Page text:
As one who tasted a bit of Nazism and communism, today’s economic fiasco strikes me as relatively mild as human disasters go.
For starters, many in America remember the Great Depression and World War II, both of which devastated millions of lives, destroying the bulk and arresting even more. The concentration camps, the gulags, the bombings and the wreckage left in their wake across the globe simply aren’t anything like what we are experiencing now, economically mostly, but not exclusively. And the fallout from the loss of all the wealth is yet to be counted.
Yet, what we are in the midst of and what is likely to follow just doesn’t compare to the disasters and catastrophes people have known throughout history and especially in recent history.
Perhaps Darfur comes close, but even that isn’t quite in the league of Dachau, for example. And in some cases a goodly portion of the world’s population has actually witnessed drastic improvements. It is a bit of that I’d like to recount here.
On a train ride I recently took from Budapest to Salzburg, Austria, so as to visit my 90-year-old and amazingly lucid mother — who has lived through the majority of Europe’s recent calamities — I happen to have passed by each town I went through back in October 1953, on my escape from communism.
I was smuggled out because my parents thought I would never survive there, being the outspoken kid I was and adult I would likely become. I was then 14, but I remember it all very well, and even the little I witnessed on my recent journey revealed a most amazing difference between the two journeys.
Back during the escape, with four adults, me, and our guide — the likes of whom Time magazine would later label a “flesh peddler” because they took money for their troubles — we had to sneak about, sleep in haystacks during the day and walk on freshly tilled ground under cover of dark, dodge everyone especially cops and national border guards and discard nearly all our baggage for fear it would impede our progress.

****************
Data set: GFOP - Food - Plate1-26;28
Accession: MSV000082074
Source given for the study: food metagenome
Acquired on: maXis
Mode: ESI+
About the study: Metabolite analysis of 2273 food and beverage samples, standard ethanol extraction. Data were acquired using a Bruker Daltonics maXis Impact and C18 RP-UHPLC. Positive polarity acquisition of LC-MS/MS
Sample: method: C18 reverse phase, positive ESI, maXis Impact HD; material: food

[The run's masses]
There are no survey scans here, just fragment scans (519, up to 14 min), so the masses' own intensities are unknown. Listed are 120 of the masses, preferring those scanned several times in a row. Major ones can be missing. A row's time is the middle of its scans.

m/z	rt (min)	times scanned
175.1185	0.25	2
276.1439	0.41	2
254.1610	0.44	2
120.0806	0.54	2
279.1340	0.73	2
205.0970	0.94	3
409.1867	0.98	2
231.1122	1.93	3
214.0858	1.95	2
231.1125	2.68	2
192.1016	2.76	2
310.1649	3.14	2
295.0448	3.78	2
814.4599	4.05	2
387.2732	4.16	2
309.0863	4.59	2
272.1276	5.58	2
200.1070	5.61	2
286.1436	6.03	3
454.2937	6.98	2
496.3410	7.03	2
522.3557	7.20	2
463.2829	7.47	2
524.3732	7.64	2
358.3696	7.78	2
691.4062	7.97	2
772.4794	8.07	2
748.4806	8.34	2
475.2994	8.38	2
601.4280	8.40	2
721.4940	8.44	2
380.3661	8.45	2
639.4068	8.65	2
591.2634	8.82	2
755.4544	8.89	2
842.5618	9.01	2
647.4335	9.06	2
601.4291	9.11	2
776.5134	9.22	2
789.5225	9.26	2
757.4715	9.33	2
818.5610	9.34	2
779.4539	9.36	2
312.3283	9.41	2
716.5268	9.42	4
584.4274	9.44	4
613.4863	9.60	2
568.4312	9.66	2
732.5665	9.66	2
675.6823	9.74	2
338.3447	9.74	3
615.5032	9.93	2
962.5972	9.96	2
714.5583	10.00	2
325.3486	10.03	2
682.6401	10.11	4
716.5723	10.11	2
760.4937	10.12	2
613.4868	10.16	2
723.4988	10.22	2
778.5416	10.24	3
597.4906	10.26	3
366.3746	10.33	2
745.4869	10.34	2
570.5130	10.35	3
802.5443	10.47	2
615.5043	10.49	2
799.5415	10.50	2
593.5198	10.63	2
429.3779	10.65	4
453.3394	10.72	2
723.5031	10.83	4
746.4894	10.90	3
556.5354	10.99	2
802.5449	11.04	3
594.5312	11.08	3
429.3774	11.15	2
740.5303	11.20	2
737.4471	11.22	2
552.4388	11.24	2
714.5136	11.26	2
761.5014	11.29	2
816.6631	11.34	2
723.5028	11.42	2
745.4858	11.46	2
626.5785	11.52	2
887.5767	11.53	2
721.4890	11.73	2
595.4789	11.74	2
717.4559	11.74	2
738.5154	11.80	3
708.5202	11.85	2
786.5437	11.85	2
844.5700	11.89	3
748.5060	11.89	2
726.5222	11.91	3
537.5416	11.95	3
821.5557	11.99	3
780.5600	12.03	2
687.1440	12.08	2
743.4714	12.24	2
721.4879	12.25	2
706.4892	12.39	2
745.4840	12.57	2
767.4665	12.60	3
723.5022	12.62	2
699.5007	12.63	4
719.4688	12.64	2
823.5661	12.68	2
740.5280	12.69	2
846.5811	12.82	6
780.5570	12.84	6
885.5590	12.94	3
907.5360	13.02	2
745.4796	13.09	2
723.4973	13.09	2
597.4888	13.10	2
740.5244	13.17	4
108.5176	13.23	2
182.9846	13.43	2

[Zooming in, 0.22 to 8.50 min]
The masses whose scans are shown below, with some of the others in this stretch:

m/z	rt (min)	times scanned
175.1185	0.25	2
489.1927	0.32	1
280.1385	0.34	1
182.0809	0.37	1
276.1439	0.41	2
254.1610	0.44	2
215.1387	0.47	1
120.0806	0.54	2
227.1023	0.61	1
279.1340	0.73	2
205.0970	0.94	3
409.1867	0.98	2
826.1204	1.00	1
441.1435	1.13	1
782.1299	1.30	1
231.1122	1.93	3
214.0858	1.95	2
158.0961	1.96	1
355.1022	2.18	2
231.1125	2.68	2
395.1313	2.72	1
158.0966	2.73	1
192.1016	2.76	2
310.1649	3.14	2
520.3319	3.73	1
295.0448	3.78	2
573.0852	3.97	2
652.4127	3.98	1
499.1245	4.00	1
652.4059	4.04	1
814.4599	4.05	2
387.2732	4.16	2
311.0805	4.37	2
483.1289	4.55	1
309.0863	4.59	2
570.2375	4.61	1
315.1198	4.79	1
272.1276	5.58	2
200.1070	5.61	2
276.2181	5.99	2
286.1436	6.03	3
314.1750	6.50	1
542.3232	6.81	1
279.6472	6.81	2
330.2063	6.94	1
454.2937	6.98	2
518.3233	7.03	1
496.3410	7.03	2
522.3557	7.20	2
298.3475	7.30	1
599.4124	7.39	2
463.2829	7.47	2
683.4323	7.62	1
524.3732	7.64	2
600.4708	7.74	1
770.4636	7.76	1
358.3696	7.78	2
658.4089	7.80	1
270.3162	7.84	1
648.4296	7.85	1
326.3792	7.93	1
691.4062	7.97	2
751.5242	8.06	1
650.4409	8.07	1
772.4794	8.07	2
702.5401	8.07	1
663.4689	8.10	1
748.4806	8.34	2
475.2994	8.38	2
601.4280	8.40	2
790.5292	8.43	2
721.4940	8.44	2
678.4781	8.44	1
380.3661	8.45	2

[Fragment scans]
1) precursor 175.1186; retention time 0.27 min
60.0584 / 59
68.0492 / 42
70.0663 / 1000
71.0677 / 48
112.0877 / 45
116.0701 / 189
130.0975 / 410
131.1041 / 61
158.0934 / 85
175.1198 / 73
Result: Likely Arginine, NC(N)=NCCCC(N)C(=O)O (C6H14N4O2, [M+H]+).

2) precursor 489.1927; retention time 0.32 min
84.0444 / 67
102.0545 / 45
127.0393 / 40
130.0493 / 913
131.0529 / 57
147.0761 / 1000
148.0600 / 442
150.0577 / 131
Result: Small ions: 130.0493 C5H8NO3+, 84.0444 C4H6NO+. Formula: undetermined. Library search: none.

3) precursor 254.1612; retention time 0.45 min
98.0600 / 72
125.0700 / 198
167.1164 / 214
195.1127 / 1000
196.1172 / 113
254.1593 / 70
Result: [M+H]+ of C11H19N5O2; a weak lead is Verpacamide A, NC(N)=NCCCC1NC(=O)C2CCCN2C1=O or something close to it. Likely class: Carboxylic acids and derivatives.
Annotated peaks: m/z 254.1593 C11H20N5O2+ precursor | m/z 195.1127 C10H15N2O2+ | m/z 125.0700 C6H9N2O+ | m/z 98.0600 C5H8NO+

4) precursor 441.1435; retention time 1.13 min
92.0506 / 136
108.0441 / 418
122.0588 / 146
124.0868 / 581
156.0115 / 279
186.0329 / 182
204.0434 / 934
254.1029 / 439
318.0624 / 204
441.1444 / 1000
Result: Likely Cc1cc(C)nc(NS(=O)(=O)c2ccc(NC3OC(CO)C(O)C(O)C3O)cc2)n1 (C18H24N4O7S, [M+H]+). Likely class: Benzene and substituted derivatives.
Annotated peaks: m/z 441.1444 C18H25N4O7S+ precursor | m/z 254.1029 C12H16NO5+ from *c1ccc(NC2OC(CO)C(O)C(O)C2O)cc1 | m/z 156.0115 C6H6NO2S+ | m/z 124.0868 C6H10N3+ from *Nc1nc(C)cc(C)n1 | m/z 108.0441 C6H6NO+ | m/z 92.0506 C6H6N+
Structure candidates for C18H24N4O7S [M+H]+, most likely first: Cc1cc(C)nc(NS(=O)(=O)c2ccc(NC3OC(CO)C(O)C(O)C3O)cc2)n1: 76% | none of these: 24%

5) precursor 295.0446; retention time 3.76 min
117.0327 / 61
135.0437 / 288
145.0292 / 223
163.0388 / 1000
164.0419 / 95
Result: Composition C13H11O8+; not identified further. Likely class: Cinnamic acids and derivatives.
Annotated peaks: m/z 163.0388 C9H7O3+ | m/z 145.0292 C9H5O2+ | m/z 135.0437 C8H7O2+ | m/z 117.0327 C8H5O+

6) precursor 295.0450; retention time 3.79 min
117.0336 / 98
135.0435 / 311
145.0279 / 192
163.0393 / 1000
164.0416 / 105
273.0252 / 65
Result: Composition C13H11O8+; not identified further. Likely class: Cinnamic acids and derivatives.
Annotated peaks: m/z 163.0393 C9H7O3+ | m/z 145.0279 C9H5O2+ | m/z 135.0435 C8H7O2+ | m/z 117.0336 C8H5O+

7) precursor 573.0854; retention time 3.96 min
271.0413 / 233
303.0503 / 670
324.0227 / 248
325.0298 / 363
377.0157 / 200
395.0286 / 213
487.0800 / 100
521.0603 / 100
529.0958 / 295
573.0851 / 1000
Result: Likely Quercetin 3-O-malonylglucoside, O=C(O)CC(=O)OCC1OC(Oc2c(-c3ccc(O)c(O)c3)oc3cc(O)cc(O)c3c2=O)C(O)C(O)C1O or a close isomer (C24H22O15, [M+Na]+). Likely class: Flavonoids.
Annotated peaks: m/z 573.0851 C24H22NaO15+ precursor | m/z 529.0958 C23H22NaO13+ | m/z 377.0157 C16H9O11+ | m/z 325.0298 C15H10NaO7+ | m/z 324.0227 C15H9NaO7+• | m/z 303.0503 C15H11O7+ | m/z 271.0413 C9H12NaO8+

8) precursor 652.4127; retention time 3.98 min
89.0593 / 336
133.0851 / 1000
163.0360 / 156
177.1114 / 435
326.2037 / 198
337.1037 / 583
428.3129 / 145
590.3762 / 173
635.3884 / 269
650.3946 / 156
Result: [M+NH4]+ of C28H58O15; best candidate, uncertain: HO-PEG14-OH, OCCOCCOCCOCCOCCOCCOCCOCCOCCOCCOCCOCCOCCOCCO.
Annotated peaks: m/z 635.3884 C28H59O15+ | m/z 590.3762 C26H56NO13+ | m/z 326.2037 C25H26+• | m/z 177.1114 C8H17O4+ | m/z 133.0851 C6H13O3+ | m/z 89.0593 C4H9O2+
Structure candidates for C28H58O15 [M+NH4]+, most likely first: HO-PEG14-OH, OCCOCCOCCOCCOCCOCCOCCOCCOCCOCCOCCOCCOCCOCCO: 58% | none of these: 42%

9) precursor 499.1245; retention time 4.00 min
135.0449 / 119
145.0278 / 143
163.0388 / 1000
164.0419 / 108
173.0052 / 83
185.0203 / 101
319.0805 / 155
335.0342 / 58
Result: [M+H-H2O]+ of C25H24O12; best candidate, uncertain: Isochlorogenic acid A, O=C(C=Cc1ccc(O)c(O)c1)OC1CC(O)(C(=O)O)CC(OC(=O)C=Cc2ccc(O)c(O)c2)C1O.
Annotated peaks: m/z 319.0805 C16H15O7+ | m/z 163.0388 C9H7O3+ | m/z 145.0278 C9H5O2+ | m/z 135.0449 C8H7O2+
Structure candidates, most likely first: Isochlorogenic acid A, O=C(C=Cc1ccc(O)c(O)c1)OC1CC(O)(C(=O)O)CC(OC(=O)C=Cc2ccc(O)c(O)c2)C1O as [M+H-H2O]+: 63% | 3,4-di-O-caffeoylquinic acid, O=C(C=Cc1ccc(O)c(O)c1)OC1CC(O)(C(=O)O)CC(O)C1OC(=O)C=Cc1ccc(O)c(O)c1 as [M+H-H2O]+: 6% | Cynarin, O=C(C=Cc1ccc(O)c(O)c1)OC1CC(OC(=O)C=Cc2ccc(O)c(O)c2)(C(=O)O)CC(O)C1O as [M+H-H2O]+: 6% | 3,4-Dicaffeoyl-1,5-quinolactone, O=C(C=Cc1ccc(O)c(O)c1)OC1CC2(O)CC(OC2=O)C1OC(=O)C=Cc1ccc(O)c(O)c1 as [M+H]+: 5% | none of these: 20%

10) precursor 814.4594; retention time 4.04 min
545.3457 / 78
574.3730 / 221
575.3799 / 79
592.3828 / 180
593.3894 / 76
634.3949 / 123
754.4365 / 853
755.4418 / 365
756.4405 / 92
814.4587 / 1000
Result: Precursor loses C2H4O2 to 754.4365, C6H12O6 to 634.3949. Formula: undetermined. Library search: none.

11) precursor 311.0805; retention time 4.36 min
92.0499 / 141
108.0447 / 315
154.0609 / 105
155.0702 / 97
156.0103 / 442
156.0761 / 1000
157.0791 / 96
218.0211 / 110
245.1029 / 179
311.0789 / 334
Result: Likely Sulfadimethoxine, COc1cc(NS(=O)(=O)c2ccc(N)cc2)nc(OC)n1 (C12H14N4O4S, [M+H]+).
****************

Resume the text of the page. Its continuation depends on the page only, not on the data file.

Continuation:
Finally we made it across the barb-wired Iron Curtain separating Hungary and Austria, although the latter was still partly under Soviet occupation.
In contrast to all that, this time when I crossed from Hungary into Austria via train, no one even asked me anything, not even for my passport.
Unbelievable changes have taken place, mostly for the better for most people. If one considers how dangerous it used to be to speak out about the regime and its policies, the current economic fiasco is nothing like what people went through in those days. And, of course, there have been even worse times elsewhere and in earlier times, which puts the current fiasco in a different light.
All would do well to keep some watch over recent as well as older history and realize there are far worse things that can happen to people than an economic downturn.
We should, I believe, put our current economic woes in perspective and not panic about them, but make the proper adjustments and not make the same mistakes again.
Tibor Machan advises Freedom Communications, parent company of this newspaper. E-mail him at: